ANOTHER pantry staple set for price rise amid European heatwave

Extreme heat overseas combined with an 'unusually cold' season in Australia has led to reduced supply.

An essential item in many Aussie kitchens is about to be hit with a price hike, experts warn, due to record-breaking heatwaves across Europe.

Holiday spots like Spain, Italy and Greece were hit with temperatures soaring above 40 degrees, with the heat and drought impacting the supply of olives from some of the world’s biggest olive oil producers.

This, coupled with an “unusually cold and short” growing season for Australia’s largest olive oil supplier, could result in a price increase on supermarket shelves.

An aisle in Woolworths showing shelves filled with bottled of olive oil.
Olive oil prices are expected to rise due to drought and heatwaves over in Europe. Source: Facebook

About half of all olive oil consumed in Australia is imported, Australian Olive Association chief executive Michael Southan told ABC.

"We don't produce enough to meet domestic consumption; we're roughly producing half of what we consume," he said.

"We are seeing world record prices, because of the northern hemisphere drought and there is a shortage of olive oil coming out of the big producing countries.

"[The price] won't be too far out of alignment with what we're seeing across the board.”

In April, olive oil prices were driven to their highest point in 26 years due to drought, specifically in Spain.

The International Monetary Fund revealed the previous record price of US$6,241.91 per metric ton – set in December 1996 – was overshadowed by a new high of US$6,269.63 at the end of April this year.

Australia’s biggest supplier records lower than expected harvest

The nation’s biggest olive oil producer Cobram Estate revealed in their harvest report in July they harvested less product than they anticipated.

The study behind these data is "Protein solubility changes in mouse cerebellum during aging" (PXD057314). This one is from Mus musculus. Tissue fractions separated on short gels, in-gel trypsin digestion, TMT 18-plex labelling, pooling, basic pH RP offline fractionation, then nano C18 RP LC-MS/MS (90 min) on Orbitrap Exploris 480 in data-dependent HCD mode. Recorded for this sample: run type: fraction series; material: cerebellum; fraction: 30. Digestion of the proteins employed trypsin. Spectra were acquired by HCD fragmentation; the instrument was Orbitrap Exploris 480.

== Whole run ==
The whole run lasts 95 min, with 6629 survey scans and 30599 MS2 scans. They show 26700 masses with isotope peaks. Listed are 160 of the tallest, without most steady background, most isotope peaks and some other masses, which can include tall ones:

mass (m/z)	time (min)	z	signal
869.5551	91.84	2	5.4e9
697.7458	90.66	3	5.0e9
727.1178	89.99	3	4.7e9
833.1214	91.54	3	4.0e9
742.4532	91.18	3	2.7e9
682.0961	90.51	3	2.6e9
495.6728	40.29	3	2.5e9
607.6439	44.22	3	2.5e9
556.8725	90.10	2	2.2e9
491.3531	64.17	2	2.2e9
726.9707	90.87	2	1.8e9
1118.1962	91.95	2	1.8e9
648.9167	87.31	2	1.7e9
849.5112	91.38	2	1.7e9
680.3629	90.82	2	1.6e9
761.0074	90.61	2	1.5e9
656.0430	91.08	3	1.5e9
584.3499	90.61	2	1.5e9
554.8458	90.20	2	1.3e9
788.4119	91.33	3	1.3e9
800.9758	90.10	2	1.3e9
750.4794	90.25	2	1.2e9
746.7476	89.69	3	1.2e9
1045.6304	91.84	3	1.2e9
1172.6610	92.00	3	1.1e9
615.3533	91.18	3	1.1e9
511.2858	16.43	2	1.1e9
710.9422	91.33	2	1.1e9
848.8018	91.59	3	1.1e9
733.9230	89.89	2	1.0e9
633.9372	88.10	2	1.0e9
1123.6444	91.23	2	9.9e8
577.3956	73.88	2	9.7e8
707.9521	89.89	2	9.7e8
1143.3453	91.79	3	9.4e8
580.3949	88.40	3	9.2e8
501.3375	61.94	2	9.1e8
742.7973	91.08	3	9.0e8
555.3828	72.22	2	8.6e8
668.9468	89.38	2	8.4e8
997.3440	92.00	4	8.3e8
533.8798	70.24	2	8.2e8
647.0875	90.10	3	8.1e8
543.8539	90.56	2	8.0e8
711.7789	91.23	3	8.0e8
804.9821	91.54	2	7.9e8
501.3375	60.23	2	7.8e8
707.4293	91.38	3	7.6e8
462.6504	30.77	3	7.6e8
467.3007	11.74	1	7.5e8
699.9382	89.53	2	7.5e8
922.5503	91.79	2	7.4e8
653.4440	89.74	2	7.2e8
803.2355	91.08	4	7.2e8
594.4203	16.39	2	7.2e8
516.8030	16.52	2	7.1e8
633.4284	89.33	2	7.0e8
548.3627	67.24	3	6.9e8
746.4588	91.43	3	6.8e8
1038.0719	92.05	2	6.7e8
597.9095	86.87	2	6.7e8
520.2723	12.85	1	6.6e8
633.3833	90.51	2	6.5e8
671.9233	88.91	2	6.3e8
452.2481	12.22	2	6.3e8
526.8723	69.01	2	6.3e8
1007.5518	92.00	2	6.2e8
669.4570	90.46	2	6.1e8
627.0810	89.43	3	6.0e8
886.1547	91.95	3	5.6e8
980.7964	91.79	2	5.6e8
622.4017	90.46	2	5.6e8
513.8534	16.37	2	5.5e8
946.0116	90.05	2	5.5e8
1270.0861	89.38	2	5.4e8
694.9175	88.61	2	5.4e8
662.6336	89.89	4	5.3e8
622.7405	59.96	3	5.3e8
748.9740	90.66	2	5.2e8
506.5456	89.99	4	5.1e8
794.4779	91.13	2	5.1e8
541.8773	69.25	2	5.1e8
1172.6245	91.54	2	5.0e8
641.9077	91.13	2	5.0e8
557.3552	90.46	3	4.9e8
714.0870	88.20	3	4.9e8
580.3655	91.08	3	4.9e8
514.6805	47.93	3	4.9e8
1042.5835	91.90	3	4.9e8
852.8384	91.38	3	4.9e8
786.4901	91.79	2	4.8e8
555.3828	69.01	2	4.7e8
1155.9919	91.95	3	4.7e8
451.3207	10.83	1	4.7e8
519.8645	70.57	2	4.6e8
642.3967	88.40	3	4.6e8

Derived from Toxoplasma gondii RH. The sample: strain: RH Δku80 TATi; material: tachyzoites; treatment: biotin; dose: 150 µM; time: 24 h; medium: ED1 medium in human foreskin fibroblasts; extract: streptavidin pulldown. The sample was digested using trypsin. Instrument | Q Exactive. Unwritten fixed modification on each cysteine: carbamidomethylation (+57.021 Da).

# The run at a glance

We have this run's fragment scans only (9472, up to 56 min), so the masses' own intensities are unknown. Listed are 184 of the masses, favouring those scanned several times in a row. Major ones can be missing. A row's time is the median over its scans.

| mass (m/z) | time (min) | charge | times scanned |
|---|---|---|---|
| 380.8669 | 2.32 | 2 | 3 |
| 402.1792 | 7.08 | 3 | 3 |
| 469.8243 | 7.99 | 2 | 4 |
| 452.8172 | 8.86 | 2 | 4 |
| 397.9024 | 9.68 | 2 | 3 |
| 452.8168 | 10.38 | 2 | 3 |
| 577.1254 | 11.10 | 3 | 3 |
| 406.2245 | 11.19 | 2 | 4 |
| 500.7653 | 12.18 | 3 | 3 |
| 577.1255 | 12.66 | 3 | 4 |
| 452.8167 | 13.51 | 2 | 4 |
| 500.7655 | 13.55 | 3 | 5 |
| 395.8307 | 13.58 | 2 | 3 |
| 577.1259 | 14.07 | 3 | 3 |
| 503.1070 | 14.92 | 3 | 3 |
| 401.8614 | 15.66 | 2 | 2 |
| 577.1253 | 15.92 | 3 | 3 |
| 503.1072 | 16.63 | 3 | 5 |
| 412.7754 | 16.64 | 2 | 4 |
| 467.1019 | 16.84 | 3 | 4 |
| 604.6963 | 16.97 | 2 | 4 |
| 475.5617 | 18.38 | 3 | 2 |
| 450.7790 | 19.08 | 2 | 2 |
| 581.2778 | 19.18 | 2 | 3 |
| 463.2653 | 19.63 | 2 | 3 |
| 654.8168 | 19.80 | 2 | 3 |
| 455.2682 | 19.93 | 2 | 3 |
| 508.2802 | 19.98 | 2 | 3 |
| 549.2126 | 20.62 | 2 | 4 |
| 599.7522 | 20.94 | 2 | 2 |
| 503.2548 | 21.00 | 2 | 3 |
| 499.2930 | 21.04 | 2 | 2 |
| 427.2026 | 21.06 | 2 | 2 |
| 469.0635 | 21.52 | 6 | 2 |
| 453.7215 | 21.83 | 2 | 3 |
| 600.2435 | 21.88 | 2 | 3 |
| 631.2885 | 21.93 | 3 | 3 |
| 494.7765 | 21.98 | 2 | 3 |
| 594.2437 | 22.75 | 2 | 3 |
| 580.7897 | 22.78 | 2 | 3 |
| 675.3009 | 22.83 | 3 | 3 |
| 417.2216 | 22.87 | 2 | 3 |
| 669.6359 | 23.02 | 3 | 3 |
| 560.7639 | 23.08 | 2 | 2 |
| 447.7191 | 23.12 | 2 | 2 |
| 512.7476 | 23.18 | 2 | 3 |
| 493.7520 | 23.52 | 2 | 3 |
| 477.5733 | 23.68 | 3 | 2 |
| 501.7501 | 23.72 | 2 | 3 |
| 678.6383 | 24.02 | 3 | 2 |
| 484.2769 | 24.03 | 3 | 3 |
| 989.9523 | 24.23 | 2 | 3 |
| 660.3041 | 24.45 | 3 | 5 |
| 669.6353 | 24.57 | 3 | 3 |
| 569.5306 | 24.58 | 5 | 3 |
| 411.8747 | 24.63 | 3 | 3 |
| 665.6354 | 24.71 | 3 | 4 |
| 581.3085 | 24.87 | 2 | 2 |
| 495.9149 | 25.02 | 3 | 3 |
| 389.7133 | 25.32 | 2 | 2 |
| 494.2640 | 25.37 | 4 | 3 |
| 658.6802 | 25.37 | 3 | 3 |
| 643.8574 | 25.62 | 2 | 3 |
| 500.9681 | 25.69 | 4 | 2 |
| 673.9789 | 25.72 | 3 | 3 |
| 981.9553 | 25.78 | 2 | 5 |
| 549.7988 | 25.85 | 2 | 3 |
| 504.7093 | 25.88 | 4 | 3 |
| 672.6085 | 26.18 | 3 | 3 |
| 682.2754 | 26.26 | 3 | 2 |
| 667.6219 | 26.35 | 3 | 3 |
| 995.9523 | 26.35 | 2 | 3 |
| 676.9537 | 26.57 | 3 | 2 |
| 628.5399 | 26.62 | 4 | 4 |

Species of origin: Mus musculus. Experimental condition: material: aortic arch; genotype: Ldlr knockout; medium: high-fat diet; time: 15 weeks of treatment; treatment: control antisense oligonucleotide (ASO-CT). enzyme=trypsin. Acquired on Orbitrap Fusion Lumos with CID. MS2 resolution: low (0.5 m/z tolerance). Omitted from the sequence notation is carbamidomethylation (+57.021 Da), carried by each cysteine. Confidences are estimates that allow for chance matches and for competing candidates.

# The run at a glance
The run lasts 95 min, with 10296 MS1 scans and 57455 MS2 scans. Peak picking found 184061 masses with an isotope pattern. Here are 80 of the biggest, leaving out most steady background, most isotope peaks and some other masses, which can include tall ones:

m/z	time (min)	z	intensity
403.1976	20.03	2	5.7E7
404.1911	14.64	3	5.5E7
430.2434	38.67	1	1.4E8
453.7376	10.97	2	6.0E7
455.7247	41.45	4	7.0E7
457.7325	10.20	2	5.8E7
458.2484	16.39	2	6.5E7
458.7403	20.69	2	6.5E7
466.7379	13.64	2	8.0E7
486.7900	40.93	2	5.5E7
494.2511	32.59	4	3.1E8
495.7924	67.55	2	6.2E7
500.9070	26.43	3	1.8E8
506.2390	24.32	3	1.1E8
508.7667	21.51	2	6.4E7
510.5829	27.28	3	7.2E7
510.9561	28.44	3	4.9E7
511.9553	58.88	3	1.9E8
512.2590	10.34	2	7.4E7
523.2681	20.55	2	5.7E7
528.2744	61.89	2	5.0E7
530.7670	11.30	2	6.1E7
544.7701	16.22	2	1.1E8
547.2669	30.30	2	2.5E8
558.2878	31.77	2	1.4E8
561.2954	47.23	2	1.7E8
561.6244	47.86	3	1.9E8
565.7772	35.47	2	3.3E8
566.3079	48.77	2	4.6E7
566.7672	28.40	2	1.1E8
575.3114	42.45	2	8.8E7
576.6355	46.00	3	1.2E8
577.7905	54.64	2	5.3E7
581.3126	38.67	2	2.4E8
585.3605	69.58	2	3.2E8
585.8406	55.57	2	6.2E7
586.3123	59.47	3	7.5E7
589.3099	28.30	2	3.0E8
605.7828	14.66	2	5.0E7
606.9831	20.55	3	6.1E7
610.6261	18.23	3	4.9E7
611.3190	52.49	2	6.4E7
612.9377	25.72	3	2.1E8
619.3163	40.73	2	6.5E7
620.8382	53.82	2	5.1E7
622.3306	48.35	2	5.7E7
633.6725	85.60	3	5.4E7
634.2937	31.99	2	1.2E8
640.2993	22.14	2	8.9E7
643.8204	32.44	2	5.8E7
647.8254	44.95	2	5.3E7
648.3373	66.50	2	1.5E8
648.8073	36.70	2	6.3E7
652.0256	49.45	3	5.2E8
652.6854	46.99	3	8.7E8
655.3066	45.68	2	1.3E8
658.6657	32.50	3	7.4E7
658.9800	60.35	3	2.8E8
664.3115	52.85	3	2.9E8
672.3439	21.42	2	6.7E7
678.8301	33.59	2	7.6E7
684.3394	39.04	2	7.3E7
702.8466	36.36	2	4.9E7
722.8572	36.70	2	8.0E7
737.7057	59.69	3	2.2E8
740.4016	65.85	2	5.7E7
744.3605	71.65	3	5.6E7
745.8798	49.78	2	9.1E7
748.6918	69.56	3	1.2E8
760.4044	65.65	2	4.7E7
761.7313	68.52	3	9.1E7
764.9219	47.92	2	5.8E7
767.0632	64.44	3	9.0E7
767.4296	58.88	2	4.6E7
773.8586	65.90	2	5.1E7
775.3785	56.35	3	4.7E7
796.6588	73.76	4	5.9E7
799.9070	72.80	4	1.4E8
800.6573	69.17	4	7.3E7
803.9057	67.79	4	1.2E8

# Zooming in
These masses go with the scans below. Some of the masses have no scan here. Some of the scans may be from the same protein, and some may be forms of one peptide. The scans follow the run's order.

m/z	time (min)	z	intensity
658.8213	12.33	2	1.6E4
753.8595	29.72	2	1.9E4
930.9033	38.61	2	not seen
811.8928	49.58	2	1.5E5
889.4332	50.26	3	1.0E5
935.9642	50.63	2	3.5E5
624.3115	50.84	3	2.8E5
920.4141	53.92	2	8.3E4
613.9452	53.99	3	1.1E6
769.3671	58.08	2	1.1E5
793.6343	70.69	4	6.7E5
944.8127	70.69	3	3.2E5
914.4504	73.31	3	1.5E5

Despite expecting to produce between 12.6 million and 13.2 million litres, the company recorded 12.5 million litres.

The olive harvesting machine, the Colossus at Boundary Bend in Victoria, which produces Cobram Estate Extra Virgin Olive Oil.
Cobram Estate reported a lower than expected harvest in July. Source: AAP

“The lower than expected crop has been driven by the unusually cold and shorter growing season delivering lower-than-average oil content in the fruit, combined with smaller-than-normal fruit size,” Cobram Estate said in a statement to its shareholders.

They said the quality of the oil was “excellent” and insisted there was enough supply to “meet the requirements of its packaged goods sales plan over the next 12 months”.

Prices of olive oil compared over the years

A quick comparison of olive oil on Australian shelves show some products have risen by more than 70 per cent in less than two years.

In July 2022, Moro Extra Virgin Olive Oil was priced at $36 for 4 litres. In June this year, the same product sold for $48. Now, Woolworths have announced a ‘price drop’ on the item, reducing it to $43 – still an increase of almost 20 per cent on last year.

Woolworths’ own brand of 100% Spanish Extra Virgin olive oil increased by more than 71 per cent between December 2021 and August 23, with a jump from $7 to $12.

While Coles raised the price of their own 500ml extra virgin olive oil by 60 per cent, from $5 to $8.

Interestingly, Cobram Estate olive oils remained at the same price.

Heatwaves spark warnings of scorching Aussie summer

The heatwave on the other side of the world is not just impacting food prices – there are concerns Australia could face a scorcher of a summer if the weather in the northern hemisphere is replicated south of the equator.

Despite Aussies previously experiencing hot summers, experts say the nation is unprepared for what's to come with many predicting the first El Nino in three years.

Sweltering Cities executive director Emma Bacon said extreme global heatwaves should be a wake-up call for Australia.

"Regardless of whether we have El Nino or not this year, the heat we're going to experience in coming summers will be worse than any we've felt before due to climate change," Ms Bacon said.

"They will be the hottest summers of our lives."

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